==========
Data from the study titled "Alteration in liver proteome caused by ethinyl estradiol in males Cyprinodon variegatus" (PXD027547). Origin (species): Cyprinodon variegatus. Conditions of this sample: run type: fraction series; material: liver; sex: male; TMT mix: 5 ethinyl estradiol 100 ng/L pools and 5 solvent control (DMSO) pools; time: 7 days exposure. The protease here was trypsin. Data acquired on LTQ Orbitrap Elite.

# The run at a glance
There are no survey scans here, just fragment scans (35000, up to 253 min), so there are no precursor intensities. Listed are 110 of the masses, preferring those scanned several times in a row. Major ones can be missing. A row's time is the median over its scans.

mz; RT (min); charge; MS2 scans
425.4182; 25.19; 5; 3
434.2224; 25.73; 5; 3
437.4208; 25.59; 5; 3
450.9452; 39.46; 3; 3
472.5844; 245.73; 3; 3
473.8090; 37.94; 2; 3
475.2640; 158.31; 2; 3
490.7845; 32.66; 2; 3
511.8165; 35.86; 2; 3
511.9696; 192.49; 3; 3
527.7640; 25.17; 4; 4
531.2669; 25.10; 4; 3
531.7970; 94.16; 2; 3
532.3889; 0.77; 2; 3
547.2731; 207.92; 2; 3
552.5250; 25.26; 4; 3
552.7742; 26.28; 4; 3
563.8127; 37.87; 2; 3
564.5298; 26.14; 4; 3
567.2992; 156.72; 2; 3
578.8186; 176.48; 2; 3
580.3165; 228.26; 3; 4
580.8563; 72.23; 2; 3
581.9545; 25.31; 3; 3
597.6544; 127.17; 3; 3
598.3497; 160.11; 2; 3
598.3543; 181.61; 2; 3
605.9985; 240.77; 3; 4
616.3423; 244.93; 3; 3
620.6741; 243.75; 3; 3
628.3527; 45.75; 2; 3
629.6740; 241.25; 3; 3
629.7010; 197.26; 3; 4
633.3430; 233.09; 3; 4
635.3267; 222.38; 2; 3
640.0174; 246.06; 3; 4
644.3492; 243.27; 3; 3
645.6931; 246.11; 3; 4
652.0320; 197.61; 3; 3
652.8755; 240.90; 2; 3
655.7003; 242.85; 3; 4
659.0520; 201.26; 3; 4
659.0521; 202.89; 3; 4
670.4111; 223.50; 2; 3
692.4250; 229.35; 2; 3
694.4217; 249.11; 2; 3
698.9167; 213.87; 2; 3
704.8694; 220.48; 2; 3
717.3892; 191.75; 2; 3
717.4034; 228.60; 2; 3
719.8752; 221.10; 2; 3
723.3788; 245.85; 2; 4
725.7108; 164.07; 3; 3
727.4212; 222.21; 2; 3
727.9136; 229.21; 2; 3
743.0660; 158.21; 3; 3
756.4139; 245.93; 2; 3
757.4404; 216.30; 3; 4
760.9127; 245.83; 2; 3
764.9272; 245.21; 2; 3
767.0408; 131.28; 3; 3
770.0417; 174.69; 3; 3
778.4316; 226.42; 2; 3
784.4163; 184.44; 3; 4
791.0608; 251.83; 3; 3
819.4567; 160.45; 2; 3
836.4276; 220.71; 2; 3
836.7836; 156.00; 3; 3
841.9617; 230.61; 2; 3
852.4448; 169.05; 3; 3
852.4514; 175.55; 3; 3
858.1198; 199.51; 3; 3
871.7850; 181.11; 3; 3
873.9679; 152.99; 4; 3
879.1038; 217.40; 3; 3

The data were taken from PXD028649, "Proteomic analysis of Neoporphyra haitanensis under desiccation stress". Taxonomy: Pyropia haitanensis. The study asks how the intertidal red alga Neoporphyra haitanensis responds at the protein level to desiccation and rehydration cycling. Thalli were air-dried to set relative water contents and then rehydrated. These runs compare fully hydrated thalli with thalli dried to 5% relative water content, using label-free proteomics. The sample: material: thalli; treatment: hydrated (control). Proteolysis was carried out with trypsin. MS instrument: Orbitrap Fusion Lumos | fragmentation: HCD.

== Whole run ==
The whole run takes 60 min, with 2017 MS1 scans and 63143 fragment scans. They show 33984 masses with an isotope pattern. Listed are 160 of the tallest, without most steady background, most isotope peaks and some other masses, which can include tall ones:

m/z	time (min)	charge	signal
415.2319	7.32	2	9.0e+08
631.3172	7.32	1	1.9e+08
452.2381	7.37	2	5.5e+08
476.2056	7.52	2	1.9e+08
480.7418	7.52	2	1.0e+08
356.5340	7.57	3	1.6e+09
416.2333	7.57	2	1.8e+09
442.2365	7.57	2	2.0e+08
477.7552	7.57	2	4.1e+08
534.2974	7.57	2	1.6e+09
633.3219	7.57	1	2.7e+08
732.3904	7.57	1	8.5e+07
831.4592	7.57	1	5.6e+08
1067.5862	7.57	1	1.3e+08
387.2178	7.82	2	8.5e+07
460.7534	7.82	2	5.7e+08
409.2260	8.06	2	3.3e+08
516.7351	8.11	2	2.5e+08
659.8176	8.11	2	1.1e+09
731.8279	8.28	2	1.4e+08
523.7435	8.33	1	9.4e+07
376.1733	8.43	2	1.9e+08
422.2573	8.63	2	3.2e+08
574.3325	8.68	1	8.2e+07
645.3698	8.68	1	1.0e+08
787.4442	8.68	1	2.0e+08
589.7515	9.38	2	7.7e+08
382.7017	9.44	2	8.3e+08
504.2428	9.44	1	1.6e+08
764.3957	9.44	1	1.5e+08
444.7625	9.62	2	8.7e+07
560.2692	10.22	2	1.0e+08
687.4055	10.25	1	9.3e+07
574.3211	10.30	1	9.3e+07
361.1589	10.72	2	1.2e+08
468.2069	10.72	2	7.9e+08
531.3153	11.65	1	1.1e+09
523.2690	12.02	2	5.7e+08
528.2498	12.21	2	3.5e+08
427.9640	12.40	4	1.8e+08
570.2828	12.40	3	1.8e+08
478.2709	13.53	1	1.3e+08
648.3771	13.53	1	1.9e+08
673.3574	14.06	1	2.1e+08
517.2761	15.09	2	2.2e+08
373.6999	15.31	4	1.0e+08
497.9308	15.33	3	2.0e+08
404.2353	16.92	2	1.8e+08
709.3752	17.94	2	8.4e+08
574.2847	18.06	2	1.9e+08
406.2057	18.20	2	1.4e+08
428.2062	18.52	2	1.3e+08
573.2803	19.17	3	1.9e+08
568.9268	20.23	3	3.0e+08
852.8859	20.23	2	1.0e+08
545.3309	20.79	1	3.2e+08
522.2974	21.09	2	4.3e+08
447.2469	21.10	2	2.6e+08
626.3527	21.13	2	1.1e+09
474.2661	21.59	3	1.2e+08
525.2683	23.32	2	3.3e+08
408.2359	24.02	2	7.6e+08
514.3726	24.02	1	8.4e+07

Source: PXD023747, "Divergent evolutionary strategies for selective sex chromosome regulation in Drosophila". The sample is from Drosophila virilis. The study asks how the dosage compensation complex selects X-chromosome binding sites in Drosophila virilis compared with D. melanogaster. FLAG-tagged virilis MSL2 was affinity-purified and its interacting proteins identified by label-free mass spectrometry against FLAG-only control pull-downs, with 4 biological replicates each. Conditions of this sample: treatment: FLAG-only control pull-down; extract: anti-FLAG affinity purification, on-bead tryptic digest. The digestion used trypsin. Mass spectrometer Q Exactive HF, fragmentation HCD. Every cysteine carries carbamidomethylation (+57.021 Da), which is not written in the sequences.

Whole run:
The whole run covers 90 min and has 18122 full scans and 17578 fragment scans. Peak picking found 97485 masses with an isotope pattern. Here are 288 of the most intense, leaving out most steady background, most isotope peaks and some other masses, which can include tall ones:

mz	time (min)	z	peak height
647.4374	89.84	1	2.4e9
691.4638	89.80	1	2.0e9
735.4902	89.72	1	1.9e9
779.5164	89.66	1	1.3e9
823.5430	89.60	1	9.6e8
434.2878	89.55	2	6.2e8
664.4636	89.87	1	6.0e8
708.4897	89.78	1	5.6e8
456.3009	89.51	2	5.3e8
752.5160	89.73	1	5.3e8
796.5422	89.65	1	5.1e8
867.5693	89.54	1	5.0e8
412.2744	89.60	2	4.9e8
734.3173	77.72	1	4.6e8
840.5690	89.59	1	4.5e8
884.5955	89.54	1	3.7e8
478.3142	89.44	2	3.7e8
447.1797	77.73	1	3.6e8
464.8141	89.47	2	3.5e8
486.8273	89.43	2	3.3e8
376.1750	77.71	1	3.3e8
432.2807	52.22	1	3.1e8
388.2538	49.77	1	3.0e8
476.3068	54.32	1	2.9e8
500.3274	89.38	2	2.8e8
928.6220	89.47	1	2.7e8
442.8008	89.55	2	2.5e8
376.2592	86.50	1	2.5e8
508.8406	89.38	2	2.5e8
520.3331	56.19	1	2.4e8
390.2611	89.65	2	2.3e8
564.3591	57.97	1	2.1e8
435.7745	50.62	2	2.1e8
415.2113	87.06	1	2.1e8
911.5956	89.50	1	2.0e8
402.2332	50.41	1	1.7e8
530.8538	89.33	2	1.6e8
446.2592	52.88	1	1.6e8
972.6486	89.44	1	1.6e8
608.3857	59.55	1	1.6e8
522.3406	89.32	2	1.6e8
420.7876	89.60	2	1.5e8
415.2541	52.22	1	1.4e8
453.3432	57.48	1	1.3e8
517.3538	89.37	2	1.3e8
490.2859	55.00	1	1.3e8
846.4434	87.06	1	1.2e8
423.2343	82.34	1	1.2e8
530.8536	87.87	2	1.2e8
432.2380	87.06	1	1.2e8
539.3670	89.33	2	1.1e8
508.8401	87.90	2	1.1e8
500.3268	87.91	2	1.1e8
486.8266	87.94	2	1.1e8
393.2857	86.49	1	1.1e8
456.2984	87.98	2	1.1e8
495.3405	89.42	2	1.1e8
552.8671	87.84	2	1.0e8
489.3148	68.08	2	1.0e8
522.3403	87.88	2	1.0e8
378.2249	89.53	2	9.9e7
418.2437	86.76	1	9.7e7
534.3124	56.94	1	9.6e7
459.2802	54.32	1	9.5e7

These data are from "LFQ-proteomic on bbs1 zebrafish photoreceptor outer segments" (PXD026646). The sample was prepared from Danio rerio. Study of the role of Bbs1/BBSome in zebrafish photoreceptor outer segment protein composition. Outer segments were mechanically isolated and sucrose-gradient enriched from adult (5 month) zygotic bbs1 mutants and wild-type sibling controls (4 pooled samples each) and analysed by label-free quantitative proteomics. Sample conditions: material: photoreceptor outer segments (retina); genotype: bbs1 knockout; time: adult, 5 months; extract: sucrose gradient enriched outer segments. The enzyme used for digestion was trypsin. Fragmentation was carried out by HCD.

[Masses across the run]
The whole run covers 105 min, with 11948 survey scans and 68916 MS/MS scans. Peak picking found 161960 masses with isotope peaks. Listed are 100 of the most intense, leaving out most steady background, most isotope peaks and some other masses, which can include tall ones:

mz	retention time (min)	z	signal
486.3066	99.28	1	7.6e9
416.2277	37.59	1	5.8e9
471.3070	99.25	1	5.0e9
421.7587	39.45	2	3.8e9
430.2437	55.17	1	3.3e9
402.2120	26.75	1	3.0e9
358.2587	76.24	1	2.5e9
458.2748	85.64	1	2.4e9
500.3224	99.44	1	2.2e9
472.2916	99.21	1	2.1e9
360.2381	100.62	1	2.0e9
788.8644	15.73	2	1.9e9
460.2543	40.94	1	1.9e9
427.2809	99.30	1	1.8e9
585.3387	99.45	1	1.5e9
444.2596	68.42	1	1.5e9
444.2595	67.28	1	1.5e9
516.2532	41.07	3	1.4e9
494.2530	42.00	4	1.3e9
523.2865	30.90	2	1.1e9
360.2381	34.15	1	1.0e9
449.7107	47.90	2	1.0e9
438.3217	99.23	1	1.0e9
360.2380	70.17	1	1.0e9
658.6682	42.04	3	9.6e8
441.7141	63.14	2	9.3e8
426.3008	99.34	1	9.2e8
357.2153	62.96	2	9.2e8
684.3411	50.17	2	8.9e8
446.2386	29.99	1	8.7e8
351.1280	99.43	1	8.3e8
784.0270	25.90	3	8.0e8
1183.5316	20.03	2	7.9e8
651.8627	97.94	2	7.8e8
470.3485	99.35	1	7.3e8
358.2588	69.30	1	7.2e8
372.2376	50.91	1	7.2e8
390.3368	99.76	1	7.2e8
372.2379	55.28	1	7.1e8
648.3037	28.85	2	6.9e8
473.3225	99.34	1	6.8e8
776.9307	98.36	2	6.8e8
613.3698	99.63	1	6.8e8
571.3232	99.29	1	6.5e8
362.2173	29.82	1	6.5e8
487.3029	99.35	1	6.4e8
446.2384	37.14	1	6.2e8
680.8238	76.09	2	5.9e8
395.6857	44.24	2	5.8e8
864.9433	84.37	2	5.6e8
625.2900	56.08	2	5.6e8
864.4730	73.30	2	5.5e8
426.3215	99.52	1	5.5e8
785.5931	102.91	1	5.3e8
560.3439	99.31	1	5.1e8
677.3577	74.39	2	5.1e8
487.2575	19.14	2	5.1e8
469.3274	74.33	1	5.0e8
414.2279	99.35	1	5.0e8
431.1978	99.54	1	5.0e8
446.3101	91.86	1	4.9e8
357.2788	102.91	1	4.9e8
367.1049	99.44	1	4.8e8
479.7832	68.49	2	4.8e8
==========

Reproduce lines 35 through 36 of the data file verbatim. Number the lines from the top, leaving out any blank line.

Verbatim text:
628.3527; 45.75; 2; 3
629.6740; 241.25; 3; 3